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Small barges loaded with goods in Suzhou’s waterways 1990

When we returned to Suzhou in 2005, all the river traffic had been moved away from the city center to the main artery of Grand Canal, several kilometers outside of town.

In 1990, the city’s canals were also a transport hub providing local transport to people from outlying villages. Part of the fun of being in Suzhou at that time was siting on one of the many bridges watching the over-crowded ferries shuttling people to and fro.

You could also still take passenger boats from Suzhou to loads of destinations along the Grand Canal, including the day long journey to Hangzhou, which we took. These have all now been discontinued.

In 2005, the only boats working on the inner-city canals were used for clearing weeds and rubbish thrown into them by the hordes of tourists.

Local having a smoke on one of Suzhou’s bridges 1990

Suzhou has changed so much since then that any remnants of what we saw in 1990 are almost impossible to find.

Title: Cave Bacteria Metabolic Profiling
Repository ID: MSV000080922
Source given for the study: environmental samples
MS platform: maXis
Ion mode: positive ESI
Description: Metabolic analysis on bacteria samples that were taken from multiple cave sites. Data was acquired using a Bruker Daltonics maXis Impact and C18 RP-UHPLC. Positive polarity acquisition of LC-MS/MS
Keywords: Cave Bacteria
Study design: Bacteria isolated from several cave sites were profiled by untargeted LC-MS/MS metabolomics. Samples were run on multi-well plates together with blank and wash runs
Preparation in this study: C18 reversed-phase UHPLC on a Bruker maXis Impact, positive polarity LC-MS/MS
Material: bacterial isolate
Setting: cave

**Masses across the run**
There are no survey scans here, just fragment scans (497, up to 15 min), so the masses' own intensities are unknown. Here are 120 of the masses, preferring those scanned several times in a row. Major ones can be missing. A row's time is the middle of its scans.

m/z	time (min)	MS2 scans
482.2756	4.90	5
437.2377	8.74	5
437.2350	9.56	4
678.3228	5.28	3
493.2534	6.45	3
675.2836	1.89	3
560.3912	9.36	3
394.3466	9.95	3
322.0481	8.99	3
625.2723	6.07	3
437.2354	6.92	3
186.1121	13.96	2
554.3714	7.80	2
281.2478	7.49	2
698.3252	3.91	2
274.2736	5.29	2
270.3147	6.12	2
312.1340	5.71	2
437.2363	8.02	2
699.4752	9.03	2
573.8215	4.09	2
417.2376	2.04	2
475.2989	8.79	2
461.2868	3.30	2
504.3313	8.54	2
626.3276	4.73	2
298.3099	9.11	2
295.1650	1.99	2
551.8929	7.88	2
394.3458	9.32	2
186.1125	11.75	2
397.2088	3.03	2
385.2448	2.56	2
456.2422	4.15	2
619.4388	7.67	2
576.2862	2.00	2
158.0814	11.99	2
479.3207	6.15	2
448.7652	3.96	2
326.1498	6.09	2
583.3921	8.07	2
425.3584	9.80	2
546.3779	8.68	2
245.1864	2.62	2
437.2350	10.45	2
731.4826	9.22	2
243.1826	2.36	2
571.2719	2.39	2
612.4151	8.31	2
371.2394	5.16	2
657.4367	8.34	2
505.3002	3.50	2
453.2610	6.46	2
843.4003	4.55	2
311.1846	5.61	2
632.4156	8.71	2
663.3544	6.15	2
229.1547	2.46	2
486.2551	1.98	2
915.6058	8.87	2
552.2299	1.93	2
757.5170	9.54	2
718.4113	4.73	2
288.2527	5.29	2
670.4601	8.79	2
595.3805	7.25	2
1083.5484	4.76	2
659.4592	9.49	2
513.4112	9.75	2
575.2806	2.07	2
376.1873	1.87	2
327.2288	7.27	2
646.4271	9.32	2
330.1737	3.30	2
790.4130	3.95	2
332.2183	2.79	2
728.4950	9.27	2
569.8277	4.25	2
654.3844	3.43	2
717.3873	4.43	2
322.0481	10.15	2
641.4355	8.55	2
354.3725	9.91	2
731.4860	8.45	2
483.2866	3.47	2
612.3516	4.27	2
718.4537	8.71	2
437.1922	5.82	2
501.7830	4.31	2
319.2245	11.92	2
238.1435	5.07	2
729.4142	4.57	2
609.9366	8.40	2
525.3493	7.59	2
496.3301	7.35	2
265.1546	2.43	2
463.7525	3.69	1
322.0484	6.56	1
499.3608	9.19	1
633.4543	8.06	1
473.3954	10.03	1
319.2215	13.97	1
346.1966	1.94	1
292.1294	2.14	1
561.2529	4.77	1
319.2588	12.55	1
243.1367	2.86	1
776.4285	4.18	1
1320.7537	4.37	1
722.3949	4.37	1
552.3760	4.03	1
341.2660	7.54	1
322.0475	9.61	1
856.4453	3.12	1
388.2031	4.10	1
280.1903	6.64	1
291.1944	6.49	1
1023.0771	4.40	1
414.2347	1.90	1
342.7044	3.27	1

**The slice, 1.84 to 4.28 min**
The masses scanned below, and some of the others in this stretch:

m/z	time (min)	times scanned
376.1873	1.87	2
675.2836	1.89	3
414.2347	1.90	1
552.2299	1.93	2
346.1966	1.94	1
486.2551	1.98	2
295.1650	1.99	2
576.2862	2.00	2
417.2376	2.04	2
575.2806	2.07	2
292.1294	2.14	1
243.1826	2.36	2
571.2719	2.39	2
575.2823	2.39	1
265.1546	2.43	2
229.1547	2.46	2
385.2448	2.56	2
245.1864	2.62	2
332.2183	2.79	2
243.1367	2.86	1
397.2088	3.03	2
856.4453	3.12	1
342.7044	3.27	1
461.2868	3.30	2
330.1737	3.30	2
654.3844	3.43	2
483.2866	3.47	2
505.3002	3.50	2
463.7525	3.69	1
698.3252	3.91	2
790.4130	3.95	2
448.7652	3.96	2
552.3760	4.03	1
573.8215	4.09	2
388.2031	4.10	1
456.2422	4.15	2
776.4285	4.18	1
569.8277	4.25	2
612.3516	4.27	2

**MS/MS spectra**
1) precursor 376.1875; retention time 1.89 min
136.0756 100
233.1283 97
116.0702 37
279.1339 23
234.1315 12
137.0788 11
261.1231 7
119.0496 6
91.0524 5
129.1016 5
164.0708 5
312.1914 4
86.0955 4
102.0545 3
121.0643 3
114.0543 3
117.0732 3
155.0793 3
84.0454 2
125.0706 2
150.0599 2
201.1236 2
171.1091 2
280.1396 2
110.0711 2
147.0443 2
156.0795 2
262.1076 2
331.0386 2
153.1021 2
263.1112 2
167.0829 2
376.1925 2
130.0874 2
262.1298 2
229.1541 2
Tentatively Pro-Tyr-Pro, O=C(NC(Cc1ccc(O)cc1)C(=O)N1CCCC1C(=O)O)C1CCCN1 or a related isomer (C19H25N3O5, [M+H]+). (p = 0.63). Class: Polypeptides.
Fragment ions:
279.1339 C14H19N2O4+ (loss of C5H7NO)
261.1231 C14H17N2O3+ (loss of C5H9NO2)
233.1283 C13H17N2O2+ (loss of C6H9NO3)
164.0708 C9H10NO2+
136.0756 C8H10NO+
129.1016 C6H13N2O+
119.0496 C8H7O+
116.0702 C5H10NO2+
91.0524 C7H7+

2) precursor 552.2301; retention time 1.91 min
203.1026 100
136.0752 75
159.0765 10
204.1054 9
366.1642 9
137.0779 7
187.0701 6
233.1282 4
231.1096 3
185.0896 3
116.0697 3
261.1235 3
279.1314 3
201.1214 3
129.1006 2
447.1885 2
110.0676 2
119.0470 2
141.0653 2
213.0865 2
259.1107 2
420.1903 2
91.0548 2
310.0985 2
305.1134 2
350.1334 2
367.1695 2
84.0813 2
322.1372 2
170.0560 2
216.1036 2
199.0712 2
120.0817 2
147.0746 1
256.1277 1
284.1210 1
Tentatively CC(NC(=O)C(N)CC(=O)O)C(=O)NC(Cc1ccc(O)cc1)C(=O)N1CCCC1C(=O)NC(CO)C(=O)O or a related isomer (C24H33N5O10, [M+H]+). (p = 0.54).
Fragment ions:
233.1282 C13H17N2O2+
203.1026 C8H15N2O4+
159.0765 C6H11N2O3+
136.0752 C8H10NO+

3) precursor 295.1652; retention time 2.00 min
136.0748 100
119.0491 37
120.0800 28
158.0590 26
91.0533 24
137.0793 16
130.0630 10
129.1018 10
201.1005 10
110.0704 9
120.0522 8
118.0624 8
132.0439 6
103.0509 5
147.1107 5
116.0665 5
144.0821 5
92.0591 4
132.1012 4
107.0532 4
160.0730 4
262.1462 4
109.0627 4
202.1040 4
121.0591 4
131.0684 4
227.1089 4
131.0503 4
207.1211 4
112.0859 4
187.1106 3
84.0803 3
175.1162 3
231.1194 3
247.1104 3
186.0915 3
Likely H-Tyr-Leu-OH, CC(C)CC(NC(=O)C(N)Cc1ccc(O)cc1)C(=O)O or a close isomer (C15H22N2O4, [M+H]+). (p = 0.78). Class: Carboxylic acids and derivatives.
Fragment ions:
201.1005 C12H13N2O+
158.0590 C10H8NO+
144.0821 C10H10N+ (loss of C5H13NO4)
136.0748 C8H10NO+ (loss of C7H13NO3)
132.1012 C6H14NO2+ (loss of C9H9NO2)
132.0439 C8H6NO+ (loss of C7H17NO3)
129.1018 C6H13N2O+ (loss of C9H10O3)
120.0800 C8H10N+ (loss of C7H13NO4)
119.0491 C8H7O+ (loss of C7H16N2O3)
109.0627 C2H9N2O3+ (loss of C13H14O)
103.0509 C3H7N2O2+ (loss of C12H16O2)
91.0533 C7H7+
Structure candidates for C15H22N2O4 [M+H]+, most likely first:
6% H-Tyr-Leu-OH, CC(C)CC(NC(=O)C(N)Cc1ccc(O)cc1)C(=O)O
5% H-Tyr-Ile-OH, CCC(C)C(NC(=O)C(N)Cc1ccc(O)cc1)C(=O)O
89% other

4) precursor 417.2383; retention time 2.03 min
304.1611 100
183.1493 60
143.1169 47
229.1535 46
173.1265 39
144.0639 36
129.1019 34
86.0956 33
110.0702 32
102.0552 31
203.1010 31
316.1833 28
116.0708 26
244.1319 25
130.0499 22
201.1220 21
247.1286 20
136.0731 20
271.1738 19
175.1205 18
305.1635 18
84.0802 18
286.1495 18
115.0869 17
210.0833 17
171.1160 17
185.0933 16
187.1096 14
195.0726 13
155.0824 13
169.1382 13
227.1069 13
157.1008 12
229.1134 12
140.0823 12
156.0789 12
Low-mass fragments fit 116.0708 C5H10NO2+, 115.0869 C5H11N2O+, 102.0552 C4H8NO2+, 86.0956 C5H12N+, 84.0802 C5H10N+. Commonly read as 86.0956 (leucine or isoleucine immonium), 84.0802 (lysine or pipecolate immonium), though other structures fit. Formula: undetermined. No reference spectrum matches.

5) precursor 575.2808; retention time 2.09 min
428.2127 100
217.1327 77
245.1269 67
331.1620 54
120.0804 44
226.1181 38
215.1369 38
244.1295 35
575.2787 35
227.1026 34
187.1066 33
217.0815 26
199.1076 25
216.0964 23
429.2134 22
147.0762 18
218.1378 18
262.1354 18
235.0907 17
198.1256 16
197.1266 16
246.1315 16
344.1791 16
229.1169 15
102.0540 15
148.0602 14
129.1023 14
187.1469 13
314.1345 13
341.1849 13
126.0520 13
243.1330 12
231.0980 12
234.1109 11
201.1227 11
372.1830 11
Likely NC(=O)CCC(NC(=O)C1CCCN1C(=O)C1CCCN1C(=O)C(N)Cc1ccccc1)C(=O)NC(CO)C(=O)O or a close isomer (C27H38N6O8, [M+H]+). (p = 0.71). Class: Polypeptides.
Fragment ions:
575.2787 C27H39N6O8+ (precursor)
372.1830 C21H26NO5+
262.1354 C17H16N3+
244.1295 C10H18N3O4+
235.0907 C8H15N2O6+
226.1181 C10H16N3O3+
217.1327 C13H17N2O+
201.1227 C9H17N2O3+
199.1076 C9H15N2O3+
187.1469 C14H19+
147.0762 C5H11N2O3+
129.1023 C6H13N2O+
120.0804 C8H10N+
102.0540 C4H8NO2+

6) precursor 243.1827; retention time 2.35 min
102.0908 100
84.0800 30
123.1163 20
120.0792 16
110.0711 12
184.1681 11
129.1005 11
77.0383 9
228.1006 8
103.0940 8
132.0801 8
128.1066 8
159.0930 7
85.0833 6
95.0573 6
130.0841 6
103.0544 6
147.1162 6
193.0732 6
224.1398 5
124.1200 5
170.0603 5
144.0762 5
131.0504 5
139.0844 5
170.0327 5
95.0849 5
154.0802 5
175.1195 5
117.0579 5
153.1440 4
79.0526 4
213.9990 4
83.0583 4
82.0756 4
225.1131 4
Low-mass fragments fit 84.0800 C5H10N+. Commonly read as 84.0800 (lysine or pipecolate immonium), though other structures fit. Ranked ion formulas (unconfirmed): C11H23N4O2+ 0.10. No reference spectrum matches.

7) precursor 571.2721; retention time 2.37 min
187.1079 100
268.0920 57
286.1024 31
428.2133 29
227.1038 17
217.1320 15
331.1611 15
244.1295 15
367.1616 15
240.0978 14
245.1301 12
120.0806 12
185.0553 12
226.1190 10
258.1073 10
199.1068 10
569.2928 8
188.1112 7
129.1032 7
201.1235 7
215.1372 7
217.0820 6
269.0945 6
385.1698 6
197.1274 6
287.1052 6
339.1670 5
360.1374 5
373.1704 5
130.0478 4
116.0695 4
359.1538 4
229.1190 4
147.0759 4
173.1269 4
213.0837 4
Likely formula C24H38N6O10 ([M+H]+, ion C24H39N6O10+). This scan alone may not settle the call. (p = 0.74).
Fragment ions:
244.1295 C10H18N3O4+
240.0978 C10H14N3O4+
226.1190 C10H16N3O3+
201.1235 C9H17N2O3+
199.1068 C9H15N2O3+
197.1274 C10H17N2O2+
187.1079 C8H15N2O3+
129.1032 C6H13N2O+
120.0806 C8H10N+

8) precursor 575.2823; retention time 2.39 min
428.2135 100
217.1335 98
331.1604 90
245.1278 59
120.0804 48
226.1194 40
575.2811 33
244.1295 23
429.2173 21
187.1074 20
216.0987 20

A couple having a chat on one of Suzhou’s many bridges 1990

In 2005, there were still a few canals that retained some of their old world ambience and charm, but speculators were moving in fast and locals were being evicted apace.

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New boutique hotels, upmarket restaurants and discos were replacing canal side markets, corner shops and teahouses. A whole way of life was being obliterated.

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Of course, Suzhou’s fate is by no means unique! The transformation that started happening there in the early 2000s, began here in Madrid around 2016, with the advent of Airbnb and the ‘Disneyfication’ of Madrid’s historical center.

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Busy waterways in downtown Suzhou

Ironically, it took a pandemic to give Madrid back to the locals, albeit in a much reduced and depressed form!

Margie by a canal in Suzhou 1990

We can only wonder what the effects of Covid 19 will be on mass tourism around the globe…